Sunday, May 4, 2008

The Escape

Aaron Lazar reading to guests at the Author's Tea, April 2008 in the Dansville Public Library

This piece was first published in the Great Mysteries and Suspense Magazine in 2007. It evolved from a flash fiction exercise I joined on the notorious Crabby Cows website. SW Vaughn will remember it and laugh - we both participated in writing exercises on that site on a regular basis. I'd rarely written anything but novels, but it was fun. Thought I'd share it with you today.

The Escape

©2008 Aaron Paul Lazar

Victor slumped on the metal café chair beside the canal. Muddy water eddied along the breakwall, propelling filmy bubbles of yellow pollen in tiny whirpools. A blue heron soared overhead. Without warning, envy sliced through him, insidious in its intensity. The bird disappeared over the treeline, descending into the swamp.
He’s free. Unlike me.
The thoughts hit him hard and then the blackness descended, pitching unquenchable desire.
I want out. I need out.
Tobias, his Secret Service agent, sweated bedside him and swatted at a fly buzzing persistantly around his face.
“Hot one,” he drawled, mopping at the perspiration with his shirt sleeve.
Victor shifted in his seat, suddenly uncomfortable. Something was about to happen. He could feel it. Trying hard to squelch the bizarre desire, his hand tightened on the glass of lemonade, shaking like palsey.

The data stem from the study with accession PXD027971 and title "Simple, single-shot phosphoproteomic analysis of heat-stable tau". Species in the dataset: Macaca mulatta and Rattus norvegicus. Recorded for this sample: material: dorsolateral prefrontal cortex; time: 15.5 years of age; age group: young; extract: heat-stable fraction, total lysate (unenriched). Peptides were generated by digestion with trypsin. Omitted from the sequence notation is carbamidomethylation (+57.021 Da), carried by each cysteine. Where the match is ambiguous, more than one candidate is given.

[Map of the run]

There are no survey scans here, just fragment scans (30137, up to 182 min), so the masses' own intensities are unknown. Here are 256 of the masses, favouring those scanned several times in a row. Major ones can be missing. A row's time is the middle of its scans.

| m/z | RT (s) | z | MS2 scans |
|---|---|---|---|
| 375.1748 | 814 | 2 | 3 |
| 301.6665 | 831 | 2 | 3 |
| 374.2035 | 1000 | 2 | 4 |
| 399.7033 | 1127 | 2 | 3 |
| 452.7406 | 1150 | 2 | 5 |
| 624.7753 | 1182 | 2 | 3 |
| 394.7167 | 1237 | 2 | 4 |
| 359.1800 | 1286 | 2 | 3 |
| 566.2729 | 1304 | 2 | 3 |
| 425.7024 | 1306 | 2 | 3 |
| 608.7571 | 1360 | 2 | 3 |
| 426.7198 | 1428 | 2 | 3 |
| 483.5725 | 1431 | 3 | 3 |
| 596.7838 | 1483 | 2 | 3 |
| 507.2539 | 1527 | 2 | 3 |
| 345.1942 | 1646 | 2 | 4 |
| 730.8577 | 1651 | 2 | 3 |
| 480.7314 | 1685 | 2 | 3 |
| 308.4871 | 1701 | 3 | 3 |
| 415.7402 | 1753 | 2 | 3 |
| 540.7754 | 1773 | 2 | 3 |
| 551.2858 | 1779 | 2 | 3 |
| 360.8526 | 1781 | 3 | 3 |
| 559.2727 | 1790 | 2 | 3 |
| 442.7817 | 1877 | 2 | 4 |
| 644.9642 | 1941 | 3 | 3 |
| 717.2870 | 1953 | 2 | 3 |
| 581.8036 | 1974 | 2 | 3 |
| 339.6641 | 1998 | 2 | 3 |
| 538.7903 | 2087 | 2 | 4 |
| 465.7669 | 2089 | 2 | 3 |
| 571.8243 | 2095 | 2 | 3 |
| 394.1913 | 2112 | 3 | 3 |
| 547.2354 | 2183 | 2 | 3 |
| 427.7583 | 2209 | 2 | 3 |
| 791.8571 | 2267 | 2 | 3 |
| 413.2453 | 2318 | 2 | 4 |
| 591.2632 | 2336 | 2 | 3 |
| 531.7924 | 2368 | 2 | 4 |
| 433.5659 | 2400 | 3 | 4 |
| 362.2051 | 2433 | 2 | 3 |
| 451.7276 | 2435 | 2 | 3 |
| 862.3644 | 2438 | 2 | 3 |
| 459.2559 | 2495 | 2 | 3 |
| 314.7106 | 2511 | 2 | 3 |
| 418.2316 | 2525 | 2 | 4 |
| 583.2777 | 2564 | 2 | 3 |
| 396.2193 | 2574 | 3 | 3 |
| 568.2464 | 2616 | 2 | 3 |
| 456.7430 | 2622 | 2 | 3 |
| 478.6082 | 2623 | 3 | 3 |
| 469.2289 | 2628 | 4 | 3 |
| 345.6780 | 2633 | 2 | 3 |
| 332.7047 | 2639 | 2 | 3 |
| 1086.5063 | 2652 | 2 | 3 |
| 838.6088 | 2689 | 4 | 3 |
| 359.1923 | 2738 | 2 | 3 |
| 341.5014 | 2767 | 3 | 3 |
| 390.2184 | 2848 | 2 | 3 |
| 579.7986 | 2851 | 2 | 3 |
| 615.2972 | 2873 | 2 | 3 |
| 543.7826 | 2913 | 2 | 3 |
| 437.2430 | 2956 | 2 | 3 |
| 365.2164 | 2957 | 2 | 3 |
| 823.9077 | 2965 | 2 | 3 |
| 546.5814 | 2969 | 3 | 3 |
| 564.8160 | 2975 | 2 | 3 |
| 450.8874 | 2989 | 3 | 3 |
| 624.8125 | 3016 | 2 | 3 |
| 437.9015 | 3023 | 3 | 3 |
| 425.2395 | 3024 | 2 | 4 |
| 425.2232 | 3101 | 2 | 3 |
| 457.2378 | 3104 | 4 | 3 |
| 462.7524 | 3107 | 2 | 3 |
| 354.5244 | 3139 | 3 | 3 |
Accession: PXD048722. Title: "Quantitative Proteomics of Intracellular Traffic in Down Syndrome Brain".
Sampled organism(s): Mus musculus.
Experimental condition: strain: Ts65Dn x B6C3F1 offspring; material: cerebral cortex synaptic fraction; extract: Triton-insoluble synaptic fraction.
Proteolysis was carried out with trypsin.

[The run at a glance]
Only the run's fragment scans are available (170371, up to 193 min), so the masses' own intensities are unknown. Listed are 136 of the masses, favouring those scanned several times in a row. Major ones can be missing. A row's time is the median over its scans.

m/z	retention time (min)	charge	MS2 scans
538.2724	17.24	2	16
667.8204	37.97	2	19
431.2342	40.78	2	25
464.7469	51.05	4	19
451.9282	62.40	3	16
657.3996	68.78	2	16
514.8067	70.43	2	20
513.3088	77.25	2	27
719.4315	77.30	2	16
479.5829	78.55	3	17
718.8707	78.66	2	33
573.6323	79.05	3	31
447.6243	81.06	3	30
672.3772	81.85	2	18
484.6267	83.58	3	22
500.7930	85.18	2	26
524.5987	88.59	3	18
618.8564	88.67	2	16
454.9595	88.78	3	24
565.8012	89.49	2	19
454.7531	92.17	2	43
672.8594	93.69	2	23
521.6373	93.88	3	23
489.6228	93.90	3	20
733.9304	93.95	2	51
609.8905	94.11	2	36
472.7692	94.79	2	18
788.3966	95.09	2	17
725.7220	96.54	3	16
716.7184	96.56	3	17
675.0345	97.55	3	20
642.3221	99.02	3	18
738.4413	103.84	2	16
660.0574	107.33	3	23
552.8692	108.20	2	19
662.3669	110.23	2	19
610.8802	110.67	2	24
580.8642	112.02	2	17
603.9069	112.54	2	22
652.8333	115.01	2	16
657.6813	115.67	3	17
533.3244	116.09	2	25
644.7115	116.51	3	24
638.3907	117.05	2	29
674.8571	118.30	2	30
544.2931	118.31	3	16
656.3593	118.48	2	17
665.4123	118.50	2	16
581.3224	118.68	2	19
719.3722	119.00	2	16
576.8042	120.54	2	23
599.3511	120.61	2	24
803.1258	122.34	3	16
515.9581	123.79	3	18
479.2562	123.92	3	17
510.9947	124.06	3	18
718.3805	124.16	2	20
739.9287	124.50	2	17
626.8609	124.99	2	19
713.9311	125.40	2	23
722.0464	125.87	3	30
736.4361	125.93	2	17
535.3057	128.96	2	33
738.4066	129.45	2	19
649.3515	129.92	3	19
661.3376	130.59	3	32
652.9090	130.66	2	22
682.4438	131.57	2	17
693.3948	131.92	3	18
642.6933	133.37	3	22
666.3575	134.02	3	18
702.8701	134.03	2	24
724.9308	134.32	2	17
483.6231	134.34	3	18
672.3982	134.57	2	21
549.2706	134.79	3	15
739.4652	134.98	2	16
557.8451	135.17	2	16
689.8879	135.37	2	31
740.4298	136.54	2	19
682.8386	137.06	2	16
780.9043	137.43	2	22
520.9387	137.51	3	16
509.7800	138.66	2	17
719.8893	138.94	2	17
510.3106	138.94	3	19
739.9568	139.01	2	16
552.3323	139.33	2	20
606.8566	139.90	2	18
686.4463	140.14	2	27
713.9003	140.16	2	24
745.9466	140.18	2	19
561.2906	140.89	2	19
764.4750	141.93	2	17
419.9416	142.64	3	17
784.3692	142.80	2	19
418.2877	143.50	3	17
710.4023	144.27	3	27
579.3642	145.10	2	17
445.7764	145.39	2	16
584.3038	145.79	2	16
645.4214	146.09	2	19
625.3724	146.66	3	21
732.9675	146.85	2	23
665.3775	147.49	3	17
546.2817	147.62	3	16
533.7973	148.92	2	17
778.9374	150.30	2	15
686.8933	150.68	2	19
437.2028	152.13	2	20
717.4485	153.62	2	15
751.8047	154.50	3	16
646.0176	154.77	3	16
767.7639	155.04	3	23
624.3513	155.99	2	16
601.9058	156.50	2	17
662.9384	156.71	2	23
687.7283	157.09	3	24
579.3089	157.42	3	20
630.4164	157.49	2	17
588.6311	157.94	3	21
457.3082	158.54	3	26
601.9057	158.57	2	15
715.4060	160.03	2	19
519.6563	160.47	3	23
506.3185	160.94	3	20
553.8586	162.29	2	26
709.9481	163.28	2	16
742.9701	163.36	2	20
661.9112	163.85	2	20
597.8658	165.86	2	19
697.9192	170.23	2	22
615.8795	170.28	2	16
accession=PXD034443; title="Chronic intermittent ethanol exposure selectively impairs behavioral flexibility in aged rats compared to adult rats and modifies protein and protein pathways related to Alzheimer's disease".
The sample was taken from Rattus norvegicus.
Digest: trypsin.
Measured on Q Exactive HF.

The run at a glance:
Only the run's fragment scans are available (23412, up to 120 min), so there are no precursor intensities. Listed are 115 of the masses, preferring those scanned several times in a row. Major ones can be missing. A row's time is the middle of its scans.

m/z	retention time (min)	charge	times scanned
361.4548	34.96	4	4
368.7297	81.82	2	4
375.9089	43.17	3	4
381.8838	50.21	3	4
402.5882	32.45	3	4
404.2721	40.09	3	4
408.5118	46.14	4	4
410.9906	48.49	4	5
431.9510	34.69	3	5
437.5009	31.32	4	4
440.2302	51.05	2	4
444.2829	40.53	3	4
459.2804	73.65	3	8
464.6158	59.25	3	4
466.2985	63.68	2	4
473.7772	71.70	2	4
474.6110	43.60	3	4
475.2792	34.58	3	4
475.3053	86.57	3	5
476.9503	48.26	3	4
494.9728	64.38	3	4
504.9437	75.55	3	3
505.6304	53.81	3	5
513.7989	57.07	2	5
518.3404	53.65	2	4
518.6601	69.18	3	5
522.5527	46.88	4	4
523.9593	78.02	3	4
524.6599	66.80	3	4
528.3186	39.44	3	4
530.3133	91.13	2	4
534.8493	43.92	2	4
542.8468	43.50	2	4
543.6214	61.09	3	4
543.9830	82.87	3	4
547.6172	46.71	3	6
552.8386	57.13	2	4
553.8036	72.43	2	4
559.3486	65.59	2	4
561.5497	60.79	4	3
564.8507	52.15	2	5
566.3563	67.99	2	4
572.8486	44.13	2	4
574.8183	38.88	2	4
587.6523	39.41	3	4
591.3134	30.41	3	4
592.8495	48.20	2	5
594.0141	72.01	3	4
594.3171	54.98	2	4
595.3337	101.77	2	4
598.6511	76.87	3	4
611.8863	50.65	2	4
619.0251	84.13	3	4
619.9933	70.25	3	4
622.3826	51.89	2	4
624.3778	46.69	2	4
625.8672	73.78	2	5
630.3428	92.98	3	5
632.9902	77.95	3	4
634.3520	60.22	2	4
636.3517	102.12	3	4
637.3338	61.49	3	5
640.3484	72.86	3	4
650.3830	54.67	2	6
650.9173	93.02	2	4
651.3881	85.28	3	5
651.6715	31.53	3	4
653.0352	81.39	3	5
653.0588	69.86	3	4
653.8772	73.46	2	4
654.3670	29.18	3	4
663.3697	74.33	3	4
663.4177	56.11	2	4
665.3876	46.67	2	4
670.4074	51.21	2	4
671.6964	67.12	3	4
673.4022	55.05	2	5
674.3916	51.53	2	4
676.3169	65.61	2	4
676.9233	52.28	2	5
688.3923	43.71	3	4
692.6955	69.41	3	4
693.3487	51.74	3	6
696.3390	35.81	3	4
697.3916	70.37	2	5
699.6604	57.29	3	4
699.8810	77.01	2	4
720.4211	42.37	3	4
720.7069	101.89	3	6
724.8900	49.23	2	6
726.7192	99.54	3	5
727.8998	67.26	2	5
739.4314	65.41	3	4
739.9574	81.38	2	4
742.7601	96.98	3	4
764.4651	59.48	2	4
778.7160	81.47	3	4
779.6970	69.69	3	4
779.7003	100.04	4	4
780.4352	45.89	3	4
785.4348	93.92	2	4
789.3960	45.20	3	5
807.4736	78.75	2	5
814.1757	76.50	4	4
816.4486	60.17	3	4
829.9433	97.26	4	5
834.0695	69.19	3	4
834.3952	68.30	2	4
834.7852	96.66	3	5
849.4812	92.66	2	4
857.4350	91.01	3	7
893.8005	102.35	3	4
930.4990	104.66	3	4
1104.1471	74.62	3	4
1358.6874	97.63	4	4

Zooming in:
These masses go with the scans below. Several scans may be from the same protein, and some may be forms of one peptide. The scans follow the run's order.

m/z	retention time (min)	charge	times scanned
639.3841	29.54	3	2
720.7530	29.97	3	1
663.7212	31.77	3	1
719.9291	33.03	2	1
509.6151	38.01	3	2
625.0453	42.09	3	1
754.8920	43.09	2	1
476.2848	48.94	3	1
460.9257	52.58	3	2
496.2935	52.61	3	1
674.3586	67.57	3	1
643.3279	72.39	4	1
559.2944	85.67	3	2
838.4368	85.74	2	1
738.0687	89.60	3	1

I can’t. I mustn’t.
Without warning, he splashed his drink against Tobias’s shirt front and onto his holster that sweated against his armpit like a hairy girth on a horse. The big man spluttered and stood suddenly, shocked out of his lethargy.
“You said you were hot,” Victor chuckled.
Tobias stripped off his hoster, threw it on the table, and began mopping at his shirt with a handful of paper napkins.
“Mr. President. Why in the world…”
Victor grabbed the gun. The agent hissed with annoyance and tried to grab it.
“Mr. President. Please.”
Victor laughed, pretended to relent, then smashed the weapon against Tobias’s temple.
Swaying, Tobias touched his forehead, palpating the cut with bloody fingers. He looked at his hand in disbelief, then back at the President. His eyes rolled in their sockets and in one lumbering crash, the behemoth agent toppled to the ground.
Victor’s eyes raked the property.
Had anyone been watching?
The rolling hills of the private sanitorium were green, fed with underground sprinklers that popped up each morning with monotonous regularity. In the distance, the buildings loomed. Gorgeous architecture festooned the porch and patios. Marble statues guarded the walkways lined with pop-up book yellow maples. Visitors oohed and ahhed over the trappings. But Victor abhorred the place, ever since he’d been incarcerated last year. That’s when the voices started. Freddie. Clive. Even Millie. They’d been relentless for the past ten years, rattling their chains and shaking their prison bars until he’d finally given in and let them out.
The sitting area near the canal was one of Victor’s favorite spots. Clusters of wrought iron glass-topped tables and chairs were carefully arranged to resemble normalcy. Errant clumps of buttercups defied the best intentions of the groundskeeper, popping up between the paving stones.
Usually he relaxed here, soaked in the sun, took comfort in being outdoors. But today he found no refuge. Something broke inside. He needed out. And fast. Freddie insisted, convincing Victor he needed to fly far away from the loonies. Away from the mammoth nurses with man-faces and bobbed hair. Away from the…rules.
He shaded his eyes against the strong August sun and peered down the length of the canal. A boat churned around the bend.